Break-ing news

Injuries among student athletes


Photo by Photo used with permission of Eddie Dlatt

Eddie Dlatt, senior, is out for his last season of football due to an injury.

Athletic injuries are common among student-athletes, especially those in high contact sports. One major injury can end an athlete’s career or prevent them from playing later on, but proper care can lead to recovery.

Lasting Effects:

Alyson Kee, senior, plays soccer and golf, but is challenged by a past injury of hers. During soccer season of her freshman year, Kee twisted her ankle but kept playing on it unknowingly causing more damage. By the end of the year, Kee found out she hurt her ligament and was put in a boot.

“[Being out for an injury is] definitely hard because I love my sports, so I want to always be a part of them. That’s kind of why when I was first injured, I didn’t say anything right away, but that just ended up making it worse. There’s a give and take. You have to make sure you’re taking care of yourself,” Kee said.

When Kee was out for her injury, she attended practices and games to support her teammates and cheer them on.

Now her ankle is weak making sports more difficult. She has to be cautious when playing, and “[has] to think about if I ever tweak it using a brace or something like that,” Kee said. “So now if I ever feel pain I make sure I tell the doctor right away. I think [injury prevention is] definitely the athletes’ responsibility. Looking back on my injury that I had, I didn’t handle it the way I should have,” Kee said.

Getting back to the game:

Eddie Dlatt, senior, is involved in football and baseball. He is out for his last high school season of football due to an injury that occurred during practice a week before school started.

“We were doing a drill at football practice, and someone tackled me. It wasn’t even full speed, but I came down awkwardly on my leg. It basically twisted and then I pretty much knew from there that something was wrong,” Dlatt said.

Immediately, Dlatt went to the trainers. He was not able to walk on his leg and it “felt kind of different than [a smaller injury],” Dlatt said. The injury worsened so Dlatt went to get an X-ray. The results showed that he had fractured his fibula (a bone in the lower leg).

“[The doctor] put a cast on it for three weeks, no walking. Followed by two weeks with the cast and walking on it. After five weeks, the cast will be off, and [I’ll] start doing [physical] therapy for it and hopefully be back in six to eight weeks,” Dlatt said.

It’s hard sitting out for football his senior year, according to Dlatt, especially since he has been working since January. Dlatt is not letting his injury keep him from being a part of the team, “I’ve been going to practice everyday, meetings, [and] watching film with the team.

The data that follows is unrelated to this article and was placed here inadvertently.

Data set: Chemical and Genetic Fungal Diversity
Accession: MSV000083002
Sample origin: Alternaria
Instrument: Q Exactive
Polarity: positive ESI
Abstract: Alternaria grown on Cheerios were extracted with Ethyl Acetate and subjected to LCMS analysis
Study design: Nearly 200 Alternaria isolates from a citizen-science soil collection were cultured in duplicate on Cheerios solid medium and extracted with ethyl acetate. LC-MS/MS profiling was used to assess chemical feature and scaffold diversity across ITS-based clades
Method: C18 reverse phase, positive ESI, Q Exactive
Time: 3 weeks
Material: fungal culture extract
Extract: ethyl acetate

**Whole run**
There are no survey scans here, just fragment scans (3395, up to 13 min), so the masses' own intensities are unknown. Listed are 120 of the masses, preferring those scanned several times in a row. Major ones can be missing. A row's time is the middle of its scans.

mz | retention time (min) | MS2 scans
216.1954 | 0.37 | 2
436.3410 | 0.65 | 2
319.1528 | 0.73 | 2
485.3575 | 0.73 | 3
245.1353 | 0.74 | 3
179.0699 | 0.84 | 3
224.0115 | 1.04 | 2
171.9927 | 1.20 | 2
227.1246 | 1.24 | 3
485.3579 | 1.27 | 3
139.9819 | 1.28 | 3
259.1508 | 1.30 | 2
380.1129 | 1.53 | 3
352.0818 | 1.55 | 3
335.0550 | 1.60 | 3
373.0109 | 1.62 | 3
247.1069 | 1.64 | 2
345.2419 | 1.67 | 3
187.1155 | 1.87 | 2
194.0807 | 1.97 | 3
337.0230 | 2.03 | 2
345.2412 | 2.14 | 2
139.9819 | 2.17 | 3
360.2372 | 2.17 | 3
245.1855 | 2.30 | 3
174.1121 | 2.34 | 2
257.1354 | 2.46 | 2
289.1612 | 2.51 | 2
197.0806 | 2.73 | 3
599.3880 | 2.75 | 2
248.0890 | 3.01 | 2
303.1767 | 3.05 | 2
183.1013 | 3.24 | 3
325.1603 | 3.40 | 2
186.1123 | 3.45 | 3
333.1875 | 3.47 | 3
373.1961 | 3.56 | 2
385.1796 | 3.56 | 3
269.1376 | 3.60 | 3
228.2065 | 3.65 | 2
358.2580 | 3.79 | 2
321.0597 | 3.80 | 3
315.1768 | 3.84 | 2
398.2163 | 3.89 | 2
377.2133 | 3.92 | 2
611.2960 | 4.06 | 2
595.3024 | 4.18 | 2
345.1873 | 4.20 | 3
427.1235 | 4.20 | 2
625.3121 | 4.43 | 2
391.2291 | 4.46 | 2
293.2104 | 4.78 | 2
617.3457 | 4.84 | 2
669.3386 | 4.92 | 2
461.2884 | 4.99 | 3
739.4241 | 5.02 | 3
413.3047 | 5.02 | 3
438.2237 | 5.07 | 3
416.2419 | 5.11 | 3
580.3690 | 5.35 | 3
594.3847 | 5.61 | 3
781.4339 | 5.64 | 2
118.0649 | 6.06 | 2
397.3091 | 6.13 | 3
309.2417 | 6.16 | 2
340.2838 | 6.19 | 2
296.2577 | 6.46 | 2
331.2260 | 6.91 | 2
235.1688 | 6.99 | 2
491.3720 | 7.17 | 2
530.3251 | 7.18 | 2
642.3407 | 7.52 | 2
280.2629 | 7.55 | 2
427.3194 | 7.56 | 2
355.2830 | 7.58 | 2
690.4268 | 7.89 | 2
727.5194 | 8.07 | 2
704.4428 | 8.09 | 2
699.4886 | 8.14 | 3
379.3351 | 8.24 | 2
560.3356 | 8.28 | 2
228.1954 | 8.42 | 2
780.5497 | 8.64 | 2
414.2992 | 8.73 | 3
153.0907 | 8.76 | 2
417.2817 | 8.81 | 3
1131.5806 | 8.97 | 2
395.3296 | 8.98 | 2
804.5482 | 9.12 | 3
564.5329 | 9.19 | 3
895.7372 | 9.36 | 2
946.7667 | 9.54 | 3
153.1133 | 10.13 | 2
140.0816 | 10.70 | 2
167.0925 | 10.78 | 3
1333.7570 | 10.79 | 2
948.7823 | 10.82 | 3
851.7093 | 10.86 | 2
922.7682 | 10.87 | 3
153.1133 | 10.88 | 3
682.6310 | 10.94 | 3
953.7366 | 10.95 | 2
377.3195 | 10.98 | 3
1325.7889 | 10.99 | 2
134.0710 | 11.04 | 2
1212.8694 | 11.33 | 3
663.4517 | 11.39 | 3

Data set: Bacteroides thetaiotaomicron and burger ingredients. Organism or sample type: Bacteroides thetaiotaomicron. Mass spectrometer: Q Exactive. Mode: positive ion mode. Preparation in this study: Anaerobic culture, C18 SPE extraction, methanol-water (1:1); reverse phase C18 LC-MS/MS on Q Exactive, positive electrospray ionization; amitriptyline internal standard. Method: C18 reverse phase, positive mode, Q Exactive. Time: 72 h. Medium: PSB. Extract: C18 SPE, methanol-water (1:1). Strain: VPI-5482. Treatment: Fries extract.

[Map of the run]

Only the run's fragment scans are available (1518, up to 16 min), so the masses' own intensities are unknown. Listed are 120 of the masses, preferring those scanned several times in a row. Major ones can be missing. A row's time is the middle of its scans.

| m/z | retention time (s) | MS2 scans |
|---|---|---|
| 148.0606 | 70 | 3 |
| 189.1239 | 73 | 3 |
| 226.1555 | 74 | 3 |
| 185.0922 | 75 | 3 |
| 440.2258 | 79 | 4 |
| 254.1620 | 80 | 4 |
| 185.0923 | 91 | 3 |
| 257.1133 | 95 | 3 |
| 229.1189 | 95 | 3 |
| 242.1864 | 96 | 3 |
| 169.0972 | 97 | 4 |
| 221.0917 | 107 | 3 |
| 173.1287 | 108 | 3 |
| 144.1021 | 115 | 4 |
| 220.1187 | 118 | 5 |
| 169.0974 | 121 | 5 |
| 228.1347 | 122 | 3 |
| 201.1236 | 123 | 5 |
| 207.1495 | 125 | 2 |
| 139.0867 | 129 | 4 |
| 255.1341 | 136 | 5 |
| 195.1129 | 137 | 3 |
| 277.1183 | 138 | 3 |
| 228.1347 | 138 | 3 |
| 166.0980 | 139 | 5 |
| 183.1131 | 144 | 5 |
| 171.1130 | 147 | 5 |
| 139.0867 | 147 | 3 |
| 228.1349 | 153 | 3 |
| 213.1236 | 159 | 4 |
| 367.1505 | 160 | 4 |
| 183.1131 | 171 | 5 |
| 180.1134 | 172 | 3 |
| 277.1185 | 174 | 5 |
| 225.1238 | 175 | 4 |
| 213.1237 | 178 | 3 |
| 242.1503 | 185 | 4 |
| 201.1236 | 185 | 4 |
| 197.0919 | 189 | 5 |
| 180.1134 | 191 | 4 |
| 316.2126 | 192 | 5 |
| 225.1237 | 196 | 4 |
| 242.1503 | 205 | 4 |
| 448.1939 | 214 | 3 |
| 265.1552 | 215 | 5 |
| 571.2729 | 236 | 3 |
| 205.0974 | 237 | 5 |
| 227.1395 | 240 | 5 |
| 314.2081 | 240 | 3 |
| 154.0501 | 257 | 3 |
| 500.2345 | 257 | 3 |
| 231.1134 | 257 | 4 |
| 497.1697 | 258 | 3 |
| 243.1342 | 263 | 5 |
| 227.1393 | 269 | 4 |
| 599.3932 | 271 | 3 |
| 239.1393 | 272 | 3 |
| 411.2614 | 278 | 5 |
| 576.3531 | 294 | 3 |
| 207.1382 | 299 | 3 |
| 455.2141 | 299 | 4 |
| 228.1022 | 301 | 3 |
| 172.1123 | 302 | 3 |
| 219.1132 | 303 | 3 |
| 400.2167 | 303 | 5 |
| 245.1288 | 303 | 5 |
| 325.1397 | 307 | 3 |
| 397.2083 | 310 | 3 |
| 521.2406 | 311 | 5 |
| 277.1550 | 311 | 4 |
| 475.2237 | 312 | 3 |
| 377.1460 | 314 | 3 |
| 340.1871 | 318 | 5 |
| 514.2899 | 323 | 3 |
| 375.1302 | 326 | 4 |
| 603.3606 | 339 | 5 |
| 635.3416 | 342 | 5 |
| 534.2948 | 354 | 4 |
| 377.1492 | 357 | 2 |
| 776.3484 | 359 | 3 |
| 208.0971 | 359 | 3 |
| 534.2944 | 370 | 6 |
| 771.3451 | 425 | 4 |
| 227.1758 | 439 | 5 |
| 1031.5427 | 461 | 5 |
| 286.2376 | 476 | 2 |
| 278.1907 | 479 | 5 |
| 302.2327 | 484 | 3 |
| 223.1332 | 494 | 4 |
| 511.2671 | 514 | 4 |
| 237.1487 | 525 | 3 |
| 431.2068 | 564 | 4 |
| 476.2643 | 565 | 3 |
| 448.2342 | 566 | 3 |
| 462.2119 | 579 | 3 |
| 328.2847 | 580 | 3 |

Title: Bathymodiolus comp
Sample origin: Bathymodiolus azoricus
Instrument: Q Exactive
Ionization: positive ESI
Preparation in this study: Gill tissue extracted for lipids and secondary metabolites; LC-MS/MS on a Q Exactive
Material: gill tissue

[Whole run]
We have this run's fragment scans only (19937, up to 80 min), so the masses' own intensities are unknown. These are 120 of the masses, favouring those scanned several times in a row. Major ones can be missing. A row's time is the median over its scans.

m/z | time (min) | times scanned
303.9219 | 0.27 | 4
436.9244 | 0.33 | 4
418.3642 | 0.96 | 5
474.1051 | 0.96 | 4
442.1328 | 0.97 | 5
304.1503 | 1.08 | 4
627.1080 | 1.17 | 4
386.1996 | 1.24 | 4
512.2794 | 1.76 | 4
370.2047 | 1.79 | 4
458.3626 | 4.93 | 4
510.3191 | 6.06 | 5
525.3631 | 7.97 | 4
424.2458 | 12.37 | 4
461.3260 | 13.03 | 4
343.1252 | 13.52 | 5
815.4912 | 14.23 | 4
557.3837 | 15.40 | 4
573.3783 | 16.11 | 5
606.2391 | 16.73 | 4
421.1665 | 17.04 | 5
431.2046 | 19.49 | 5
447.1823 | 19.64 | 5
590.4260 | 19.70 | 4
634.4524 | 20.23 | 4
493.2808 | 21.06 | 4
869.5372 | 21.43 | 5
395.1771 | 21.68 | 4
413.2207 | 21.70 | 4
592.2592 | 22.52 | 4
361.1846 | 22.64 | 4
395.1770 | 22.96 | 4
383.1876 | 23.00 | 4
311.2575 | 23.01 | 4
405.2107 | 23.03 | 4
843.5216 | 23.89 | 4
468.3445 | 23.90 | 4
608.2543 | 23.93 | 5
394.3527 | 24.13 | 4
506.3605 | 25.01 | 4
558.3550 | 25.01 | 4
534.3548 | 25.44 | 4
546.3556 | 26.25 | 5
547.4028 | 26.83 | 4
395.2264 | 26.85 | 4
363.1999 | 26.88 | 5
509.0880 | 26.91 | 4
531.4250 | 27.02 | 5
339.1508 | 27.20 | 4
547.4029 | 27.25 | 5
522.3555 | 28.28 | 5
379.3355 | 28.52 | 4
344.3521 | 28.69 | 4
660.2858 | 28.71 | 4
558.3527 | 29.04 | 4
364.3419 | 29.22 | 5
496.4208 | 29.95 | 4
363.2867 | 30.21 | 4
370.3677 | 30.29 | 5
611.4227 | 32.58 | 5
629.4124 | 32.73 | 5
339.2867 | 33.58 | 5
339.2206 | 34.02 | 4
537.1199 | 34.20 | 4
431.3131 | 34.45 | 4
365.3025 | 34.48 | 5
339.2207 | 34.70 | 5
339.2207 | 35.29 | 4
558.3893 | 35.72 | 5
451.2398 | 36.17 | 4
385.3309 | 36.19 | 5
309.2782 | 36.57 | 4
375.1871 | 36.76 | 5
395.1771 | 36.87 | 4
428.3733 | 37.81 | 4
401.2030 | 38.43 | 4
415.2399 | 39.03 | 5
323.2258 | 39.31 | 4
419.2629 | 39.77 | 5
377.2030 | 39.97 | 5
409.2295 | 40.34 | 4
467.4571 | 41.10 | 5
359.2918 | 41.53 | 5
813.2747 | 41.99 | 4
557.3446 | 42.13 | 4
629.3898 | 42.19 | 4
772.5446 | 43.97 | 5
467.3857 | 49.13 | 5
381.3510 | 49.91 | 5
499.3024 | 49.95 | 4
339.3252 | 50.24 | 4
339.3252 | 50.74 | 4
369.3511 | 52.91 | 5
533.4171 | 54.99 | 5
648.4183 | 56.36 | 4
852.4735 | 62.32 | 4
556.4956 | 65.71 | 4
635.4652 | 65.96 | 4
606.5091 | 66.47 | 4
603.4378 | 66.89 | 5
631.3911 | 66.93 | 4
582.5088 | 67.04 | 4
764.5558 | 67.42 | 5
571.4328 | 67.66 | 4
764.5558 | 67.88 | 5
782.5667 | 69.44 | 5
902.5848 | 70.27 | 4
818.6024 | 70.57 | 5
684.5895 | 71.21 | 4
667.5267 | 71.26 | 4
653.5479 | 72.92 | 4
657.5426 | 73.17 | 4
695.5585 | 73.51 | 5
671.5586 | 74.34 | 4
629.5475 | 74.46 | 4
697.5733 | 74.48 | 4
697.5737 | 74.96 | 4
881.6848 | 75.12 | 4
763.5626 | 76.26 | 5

Pretty much all [everything] besides playing,” Dlatt said.

Throughout his recovery, Dlatt’s coaches have been supportive, according to Dlatt.His coaches have been “really positive, offering help whenever I need it,” Dlatt said. “They’ve been there for me if I ever need to talk to them about anything related to it.”

Dlatt has thought about playing baseball in college and has talked to a few coaches. Since the injury has to do with a bone he should be good to play once his leg has healed, and “see where I am once I get back to full strength,” Dlatt said. “Then I’ll go from there.”


What the coaches think:

Ron Planz, head football coach:

“Well, number one thing is sleep. Student athletes need sleep is the number one performance enhancer they can have as sleep. And a lot of the lack of sleep leads to injuries. So sleep and good nutrition are the top two things that student athlete could do to prevent injuries,” Planz said.

Lindsay Puppolo, soccer coach:

“Student athletes should always eat healthy, drink lots of water to stay hydrated, and sleep well. I think it is important for student athletes to be aware of how their body feels. If anything feels off, it is important to check in with a coach or trainer to prevent any further injury,” Puppolo said. “Also, players cannot rush coming back after an injury. Players need to take it slow and make sure they are fully recovered before playing at full speed.” 

Terry Coughlin, boys basketball coach:

“We talk a lot about injury prevention.  The most important thing I can do as a coach is set up a practice schedule that doesn’t overload our athletes physically and mentally,” Coughlin said. “Mentally may be the most important aspect [because] a tired athlete, mentally, is more likely to injure themselves during competition. Athletes must take care of themselves physically such as stretching and strength training. This does not prevent injuries alone [but] it helps and gives athletes the best chance of staying healthy.”